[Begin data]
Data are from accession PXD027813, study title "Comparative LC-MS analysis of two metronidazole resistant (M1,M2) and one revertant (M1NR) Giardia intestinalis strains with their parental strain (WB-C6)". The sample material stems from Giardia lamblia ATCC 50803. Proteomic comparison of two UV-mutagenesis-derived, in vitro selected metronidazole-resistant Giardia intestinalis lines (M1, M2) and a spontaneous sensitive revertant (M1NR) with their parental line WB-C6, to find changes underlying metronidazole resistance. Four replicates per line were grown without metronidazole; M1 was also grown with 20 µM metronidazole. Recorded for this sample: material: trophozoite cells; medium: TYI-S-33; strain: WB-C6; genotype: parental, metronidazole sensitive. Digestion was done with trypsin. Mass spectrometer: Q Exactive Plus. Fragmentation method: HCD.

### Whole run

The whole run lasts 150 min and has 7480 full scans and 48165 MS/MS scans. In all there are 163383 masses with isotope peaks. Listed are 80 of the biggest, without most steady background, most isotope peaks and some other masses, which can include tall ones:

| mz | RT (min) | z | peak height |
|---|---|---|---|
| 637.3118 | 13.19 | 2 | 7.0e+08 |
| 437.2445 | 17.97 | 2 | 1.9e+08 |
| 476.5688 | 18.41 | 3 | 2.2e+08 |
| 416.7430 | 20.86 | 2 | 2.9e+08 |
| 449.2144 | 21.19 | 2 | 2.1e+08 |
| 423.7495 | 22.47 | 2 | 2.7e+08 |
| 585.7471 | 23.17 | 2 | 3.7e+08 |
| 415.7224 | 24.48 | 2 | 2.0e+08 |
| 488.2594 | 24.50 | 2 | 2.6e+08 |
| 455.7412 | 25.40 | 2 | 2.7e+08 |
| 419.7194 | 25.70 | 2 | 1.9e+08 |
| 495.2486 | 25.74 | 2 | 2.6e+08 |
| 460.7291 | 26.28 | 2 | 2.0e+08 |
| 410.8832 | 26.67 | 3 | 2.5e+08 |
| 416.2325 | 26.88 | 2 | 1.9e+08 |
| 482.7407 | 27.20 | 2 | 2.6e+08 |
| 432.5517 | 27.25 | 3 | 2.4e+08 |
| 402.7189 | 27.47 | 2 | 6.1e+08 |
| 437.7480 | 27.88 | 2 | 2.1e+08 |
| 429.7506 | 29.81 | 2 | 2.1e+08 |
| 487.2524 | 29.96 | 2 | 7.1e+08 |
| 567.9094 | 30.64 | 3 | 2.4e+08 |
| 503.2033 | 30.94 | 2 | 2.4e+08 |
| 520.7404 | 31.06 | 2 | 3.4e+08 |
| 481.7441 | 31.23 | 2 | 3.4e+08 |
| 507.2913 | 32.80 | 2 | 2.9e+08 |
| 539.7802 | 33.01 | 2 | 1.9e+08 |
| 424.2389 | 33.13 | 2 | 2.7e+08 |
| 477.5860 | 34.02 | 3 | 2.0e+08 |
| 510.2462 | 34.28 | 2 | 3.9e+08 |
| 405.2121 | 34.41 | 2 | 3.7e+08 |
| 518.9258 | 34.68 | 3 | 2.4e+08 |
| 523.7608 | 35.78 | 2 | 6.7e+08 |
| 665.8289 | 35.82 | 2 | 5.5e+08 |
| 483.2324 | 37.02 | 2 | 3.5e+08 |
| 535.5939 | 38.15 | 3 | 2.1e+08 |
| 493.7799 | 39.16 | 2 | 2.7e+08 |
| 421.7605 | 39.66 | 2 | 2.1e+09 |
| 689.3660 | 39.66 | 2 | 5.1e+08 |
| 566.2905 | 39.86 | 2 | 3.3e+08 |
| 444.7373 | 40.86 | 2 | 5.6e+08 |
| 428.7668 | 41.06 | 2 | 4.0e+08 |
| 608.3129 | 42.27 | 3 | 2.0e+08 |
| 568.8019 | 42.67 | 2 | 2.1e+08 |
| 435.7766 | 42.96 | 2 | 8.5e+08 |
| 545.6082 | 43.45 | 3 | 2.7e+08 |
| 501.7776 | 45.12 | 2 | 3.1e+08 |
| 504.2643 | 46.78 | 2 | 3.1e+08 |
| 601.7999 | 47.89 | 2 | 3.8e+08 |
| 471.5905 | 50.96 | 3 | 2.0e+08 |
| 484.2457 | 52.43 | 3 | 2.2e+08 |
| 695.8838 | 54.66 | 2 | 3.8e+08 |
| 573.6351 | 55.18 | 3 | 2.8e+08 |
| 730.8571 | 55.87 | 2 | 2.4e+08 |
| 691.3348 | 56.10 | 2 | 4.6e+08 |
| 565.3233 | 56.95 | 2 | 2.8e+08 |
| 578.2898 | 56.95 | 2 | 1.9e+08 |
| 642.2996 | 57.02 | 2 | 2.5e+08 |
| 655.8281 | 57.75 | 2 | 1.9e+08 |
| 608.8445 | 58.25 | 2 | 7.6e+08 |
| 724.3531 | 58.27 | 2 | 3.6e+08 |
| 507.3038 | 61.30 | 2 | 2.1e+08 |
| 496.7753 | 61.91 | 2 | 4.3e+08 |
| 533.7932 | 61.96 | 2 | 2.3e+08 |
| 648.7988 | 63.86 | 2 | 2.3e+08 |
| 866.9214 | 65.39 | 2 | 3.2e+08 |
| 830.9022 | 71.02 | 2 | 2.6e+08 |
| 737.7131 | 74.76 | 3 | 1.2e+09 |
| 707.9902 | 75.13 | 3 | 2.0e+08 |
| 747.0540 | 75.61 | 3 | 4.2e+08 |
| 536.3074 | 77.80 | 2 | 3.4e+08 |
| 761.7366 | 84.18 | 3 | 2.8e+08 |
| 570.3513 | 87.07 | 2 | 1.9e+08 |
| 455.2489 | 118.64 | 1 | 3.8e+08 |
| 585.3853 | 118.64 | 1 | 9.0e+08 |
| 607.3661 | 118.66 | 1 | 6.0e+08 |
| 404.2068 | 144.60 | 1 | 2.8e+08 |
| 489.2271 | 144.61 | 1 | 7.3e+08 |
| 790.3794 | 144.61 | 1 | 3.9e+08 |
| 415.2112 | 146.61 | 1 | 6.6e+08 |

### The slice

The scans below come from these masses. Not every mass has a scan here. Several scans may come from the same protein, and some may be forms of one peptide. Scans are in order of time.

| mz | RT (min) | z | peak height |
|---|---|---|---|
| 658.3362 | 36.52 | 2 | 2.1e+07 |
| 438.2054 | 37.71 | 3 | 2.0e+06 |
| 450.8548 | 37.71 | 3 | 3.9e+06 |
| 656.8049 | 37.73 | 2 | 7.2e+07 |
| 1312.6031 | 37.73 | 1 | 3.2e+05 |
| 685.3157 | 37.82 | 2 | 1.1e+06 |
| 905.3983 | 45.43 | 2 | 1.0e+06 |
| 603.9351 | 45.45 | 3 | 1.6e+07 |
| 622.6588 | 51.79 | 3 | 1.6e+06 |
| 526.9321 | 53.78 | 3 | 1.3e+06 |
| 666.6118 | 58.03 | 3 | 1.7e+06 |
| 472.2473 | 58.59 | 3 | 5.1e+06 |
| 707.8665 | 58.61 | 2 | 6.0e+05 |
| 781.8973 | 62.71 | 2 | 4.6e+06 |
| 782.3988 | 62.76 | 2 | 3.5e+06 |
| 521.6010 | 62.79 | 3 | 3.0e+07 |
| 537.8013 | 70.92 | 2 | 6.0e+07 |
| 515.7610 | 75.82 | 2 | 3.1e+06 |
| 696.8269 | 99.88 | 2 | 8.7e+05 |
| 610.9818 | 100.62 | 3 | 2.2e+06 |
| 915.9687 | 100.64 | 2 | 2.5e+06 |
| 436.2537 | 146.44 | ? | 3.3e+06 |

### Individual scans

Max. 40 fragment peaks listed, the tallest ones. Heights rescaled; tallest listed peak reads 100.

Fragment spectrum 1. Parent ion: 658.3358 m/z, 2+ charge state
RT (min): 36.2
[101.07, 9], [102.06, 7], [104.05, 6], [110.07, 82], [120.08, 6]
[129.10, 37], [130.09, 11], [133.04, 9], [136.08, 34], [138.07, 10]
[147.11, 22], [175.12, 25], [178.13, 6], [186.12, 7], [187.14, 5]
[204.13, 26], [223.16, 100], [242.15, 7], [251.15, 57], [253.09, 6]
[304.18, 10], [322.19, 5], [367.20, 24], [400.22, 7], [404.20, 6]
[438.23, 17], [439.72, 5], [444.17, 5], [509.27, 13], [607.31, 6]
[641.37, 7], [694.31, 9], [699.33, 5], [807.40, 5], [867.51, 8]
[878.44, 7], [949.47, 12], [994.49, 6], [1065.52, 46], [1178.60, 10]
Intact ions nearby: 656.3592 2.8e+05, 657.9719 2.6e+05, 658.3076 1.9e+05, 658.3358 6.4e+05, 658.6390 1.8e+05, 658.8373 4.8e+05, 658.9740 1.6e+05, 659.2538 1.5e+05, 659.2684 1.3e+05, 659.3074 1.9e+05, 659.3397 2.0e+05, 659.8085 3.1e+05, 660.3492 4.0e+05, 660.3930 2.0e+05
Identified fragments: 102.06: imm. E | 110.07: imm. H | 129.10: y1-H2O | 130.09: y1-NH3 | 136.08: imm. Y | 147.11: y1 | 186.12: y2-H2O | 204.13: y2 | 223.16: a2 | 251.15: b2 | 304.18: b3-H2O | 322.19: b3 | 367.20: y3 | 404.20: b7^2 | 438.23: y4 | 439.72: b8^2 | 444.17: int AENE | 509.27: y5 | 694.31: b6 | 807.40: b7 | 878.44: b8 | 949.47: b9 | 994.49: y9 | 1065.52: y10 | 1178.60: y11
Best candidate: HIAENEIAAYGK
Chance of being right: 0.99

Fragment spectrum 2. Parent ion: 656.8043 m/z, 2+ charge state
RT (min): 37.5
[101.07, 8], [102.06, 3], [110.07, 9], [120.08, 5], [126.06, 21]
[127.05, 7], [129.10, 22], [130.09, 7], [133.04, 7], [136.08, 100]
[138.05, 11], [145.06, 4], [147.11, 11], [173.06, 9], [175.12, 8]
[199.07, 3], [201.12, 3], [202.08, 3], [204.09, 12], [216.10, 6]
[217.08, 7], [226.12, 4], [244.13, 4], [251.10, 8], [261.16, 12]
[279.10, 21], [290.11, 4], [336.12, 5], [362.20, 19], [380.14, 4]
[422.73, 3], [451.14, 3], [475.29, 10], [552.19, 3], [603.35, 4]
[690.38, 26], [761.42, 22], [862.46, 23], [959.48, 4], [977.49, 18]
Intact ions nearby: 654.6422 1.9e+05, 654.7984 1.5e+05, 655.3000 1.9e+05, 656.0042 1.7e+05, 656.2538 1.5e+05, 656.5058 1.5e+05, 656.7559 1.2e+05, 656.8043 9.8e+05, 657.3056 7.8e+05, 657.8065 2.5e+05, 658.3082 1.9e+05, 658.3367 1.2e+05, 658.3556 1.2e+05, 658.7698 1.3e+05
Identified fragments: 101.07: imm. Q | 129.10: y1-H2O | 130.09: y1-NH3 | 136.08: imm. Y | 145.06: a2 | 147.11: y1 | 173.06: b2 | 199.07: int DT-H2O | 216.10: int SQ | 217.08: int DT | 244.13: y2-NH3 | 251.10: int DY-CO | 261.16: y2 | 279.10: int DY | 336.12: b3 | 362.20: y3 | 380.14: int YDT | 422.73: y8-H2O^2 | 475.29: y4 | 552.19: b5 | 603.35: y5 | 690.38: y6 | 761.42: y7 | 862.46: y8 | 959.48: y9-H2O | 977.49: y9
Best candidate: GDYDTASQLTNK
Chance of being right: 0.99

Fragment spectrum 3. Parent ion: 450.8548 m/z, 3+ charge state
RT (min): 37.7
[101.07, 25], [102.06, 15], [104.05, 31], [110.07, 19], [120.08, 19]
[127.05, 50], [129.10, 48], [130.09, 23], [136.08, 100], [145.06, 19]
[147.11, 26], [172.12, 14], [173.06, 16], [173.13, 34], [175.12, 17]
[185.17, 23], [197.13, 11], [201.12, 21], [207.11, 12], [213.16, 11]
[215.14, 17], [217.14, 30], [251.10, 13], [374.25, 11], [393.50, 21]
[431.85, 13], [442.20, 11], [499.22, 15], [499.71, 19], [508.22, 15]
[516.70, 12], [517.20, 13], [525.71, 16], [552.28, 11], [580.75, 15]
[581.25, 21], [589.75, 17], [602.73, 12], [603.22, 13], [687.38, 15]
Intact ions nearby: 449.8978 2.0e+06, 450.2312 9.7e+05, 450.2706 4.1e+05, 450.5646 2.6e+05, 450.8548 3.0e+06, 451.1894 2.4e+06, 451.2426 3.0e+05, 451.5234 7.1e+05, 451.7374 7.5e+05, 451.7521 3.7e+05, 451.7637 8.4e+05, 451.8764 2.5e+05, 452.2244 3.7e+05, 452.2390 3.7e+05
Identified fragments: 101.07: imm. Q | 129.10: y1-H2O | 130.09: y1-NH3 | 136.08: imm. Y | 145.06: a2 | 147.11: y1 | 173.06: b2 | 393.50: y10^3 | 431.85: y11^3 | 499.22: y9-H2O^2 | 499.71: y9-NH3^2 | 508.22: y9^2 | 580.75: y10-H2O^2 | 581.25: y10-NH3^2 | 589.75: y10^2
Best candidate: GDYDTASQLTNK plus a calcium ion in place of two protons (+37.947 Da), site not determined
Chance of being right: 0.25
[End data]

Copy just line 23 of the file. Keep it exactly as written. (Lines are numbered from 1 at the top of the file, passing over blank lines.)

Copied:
| 402.7189 | 27.47 | 2 | 6.1e+08 |